Use its rich, slow-simmered herb-and-tomato goodness as a starting point for dinner, be it chili, braised lamb, poached eggs, or baked pasta.
Of all the shortcut ingredients for the healthy cook, a good marinara is one of the finest because it delivers the pleasures of slow-cooking-in a jar. If you've ever put up your own sauce, you know the work involved. A good factory marinara (and please see the buying notes on the next slide, because there are a few things to look for) is thick, packed with flavor from herbs and garlic, and, above all, tastes like concentrated summery-tomatoey goodness. Think about what those qualities can do for your everyday cooking: add body to stew or chili; make a tangy braising liquid for meaty lamb shanks; and turn out hearty, gooey baked pasta.
Marinara Buying Notes
We sorted through the billion pasta sauce choices now on supermarket shelves, focused on marinara (the most basic and most versatile), and evaluated using two criteria: sodium and flavor. Sodium can be particularly high, as much as 540mg per half-cup serving. Generally, we recommend seeking out sauces with less than 350mg sodium per half-cup serving. Some sauces also contain a lot of added sugar, which means you'll want to add salt to rebalance. Others have a too-pronounced dried herb flavor. Our favorites from the marinara tasting: McCutcheon's Marinara Pasta Sauce and Amy's Light in Sodium Family Marinara Pasta Sauce.
McCutcheon's Marinara Pasta Sauce
Not labeled as lower-sodium, but it is-only 185mg in a half cup. No added sugar, so it's decidedly savory, with just the right amount of herby-garlicky kick. The unanimous favorite, it has become our default pasta sauce. (We buy ours at Whole Foods.)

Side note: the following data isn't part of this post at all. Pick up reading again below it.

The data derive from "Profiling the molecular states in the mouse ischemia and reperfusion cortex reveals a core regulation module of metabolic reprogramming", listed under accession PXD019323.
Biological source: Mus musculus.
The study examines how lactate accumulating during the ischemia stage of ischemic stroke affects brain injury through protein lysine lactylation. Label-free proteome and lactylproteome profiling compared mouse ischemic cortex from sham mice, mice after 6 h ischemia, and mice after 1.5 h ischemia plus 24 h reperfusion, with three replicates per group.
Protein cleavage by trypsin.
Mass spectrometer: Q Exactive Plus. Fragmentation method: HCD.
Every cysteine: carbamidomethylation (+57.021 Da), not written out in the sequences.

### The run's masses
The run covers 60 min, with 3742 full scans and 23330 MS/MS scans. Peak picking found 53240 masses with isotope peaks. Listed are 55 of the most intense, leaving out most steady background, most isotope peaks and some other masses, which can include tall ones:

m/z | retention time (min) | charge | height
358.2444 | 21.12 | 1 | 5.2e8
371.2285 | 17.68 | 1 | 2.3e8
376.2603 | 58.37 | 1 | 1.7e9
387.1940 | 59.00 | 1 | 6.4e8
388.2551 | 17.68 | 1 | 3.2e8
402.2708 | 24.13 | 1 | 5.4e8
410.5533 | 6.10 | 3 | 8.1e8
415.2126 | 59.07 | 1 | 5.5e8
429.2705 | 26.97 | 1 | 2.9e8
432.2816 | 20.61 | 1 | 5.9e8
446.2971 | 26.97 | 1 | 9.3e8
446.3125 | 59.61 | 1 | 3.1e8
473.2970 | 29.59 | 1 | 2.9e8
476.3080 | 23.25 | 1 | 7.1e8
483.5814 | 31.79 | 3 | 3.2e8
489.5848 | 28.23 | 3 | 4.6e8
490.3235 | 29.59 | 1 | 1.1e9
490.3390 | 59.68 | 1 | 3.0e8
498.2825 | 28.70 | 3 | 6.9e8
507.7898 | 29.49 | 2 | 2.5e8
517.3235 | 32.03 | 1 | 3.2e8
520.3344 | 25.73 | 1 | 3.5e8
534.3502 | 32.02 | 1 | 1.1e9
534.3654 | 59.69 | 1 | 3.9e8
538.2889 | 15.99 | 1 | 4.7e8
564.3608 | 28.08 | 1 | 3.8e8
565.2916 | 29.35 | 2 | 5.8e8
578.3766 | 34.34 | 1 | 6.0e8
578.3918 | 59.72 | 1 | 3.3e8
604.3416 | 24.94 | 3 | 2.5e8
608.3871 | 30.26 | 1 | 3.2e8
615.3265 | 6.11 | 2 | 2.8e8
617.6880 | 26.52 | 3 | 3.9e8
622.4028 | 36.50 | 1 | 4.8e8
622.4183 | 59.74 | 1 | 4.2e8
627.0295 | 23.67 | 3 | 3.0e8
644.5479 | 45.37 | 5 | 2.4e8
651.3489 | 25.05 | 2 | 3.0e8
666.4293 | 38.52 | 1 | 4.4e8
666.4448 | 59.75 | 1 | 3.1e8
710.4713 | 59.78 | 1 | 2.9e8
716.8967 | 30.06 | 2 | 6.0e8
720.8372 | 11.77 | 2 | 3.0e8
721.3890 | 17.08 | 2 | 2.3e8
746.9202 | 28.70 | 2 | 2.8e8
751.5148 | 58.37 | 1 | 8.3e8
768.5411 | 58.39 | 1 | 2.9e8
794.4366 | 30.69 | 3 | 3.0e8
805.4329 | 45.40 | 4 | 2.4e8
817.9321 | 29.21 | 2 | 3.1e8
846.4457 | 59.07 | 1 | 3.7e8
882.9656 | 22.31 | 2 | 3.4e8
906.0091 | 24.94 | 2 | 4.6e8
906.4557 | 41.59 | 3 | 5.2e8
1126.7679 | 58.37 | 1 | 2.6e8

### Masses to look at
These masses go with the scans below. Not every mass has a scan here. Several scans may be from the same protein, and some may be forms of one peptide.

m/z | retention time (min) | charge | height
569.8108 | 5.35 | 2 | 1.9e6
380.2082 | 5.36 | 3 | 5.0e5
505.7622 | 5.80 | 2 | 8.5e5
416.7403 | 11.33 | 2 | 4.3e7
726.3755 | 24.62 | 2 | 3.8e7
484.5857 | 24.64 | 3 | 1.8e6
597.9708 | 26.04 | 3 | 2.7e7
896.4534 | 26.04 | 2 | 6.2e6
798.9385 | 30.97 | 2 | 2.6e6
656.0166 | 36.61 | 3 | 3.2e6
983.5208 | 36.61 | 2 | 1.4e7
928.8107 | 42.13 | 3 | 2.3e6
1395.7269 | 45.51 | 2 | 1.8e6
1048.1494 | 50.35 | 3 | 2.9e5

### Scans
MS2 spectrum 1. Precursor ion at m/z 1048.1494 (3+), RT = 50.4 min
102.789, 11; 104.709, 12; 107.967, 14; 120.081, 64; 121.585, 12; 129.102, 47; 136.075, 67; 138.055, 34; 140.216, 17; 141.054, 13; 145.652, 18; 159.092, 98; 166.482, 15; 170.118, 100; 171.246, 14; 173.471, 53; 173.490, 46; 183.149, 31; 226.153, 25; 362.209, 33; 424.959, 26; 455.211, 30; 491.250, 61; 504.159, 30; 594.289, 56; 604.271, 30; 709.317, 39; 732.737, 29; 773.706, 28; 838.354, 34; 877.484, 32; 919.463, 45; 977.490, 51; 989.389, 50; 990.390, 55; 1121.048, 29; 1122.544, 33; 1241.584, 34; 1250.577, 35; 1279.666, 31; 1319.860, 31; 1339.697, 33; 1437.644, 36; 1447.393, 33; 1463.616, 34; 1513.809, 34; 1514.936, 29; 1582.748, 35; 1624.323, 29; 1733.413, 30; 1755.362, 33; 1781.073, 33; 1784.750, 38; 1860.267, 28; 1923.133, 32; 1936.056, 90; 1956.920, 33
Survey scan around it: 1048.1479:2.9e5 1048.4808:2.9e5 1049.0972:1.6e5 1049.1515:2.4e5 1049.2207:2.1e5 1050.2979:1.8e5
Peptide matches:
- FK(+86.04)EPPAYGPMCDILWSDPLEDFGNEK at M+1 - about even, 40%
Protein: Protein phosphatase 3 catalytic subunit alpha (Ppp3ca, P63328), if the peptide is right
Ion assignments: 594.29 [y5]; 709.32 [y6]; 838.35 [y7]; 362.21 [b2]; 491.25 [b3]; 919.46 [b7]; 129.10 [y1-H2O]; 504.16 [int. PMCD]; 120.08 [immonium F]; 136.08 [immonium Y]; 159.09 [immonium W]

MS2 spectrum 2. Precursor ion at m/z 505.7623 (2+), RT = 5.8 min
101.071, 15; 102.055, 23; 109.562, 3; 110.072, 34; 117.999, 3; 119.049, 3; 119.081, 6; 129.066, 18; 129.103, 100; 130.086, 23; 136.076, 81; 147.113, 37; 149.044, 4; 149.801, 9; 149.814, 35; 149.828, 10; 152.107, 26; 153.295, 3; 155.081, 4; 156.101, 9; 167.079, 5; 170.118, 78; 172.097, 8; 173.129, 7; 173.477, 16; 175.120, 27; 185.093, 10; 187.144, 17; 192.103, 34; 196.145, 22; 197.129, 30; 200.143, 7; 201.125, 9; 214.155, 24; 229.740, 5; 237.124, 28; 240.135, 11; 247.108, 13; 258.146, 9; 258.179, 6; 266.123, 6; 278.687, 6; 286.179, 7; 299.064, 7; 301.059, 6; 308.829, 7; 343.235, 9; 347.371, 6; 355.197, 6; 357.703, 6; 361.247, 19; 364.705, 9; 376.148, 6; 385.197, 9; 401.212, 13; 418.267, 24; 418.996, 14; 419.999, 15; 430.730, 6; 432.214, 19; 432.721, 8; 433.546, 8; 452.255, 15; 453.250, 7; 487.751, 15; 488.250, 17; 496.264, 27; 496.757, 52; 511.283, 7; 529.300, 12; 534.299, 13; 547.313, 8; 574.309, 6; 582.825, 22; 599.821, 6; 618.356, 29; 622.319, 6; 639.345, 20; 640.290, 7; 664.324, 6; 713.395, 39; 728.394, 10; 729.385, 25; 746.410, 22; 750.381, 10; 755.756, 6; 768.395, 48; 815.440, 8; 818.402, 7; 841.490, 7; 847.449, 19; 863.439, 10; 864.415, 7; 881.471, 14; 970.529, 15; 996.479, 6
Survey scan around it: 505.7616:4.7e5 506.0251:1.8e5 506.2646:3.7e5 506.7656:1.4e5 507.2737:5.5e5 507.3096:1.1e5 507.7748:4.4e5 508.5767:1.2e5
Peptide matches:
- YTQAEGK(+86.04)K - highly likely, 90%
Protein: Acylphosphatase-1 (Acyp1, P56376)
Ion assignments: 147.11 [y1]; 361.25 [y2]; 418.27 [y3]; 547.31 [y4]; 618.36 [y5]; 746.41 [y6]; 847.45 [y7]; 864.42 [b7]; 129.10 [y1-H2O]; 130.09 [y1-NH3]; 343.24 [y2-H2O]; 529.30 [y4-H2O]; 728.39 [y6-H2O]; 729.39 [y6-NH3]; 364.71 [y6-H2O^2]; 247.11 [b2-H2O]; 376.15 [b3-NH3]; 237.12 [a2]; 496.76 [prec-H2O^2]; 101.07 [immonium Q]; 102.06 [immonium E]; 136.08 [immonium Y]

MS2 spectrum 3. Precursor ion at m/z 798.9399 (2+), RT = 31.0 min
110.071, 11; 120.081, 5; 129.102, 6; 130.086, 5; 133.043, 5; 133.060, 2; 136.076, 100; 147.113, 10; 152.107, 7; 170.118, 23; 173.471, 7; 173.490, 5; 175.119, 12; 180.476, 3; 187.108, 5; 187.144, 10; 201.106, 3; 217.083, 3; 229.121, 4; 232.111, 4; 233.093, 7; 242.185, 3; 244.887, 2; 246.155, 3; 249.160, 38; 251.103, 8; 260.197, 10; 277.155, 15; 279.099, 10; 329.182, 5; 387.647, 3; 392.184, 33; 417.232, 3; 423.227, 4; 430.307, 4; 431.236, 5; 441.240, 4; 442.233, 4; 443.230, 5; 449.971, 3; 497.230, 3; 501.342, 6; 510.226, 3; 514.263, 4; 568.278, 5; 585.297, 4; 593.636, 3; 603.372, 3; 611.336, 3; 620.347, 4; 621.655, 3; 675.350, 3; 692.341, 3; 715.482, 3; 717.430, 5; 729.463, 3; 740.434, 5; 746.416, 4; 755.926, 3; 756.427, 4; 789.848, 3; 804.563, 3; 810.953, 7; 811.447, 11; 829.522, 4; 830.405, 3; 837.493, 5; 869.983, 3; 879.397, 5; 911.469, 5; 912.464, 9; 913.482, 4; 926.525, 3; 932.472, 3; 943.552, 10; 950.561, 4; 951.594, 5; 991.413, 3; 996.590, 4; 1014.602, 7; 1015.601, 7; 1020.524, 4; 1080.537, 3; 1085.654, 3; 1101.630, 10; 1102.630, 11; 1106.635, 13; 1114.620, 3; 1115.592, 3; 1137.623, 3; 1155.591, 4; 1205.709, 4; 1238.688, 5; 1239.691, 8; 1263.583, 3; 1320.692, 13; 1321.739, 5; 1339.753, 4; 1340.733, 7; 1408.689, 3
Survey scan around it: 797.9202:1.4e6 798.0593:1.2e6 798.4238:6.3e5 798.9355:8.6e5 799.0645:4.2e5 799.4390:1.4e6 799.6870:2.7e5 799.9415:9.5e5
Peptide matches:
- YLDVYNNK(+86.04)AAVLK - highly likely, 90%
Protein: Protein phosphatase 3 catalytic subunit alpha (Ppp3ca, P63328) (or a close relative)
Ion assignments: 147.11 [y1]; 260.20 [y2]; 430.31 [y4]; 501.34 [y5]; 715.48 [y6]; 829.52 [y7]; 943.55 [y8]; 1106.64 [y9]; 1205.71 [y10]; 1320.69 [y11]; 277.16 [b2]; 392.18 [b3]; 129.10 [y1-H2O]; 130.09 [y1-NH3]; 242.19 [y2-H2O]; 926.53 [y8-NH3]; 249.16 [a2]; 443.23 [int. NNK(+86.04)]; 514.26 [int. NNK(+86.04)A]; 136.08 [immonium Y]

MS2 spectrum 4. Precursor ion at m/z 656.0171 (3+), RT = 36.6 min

Amy's Light in Sodium Family Marinara Pasta Sauce
Sweeter than McCutcheon's (it contains "organic evaporated cane juice," which is basically sugar), but it's nicely balanced by savory onions and garlic. A half-cup serving has 290mg sodium.
Chicken and Sausage Stew
The cooked flour and oil mixture, known as roux, thickens this gumbo-inspired stew. Marinara sauce adds body, enriches the color and taste, and provides slightly tangy notes for a more rounded flavor.
3 tablespoons all-purpose flour
2 tablespoons olive oil
2 cups chopped onion
1 cup chopped green bell pepper
1 cup chopped celery
1/4 teaspoon dried thyme
4 ounces diced chicken andouille sausage
4 garlic cloves, minced
1/4 teaspoon ground red pepper
12 ounces skinless, boneless chicken thighs, cut into 1-inch pieces
1 1/2 cups lower-sodium marinara sauce (such as McCutcheon's)
1 1/2 cups fat-free, lower-sodium chicken broth
1/2 cup chopped green onions
3 cups hot cooked white rice
1| Heat flour and oil in a Dutch oven over medium-low heat; cook for 5 minutes or until lightly browned, stirring frequently with a whisk. Add onion, bell pepper, celery, thyme, sausage, and garlic; increase heat to medium-high, and cook for 5 minutes, stirring mixture frequently. Add ground red pepper and chicken; cook for 1 minute. Stir in marinara sauce and chicken broth; bring to a boil, stirring frequently. Cover, reduce heat, and simmer 20 minutes or until chicken is tender. Remove from heat; stir in green onions. Serve over rice.
Cheesy Pasta Bake
This recipe utilizes the classic formula of pasta plus sauce plus sausage plus cheese. Tasty!
Slow-Braised Lamb Shanks
A long, gentle simmer produces buttery, fork-tender meat. This is a definite sure-to-please option for your next dinner party.
Serve on a bed of spaghetti or with a short pasta like penne or cavatappi for a complete meal.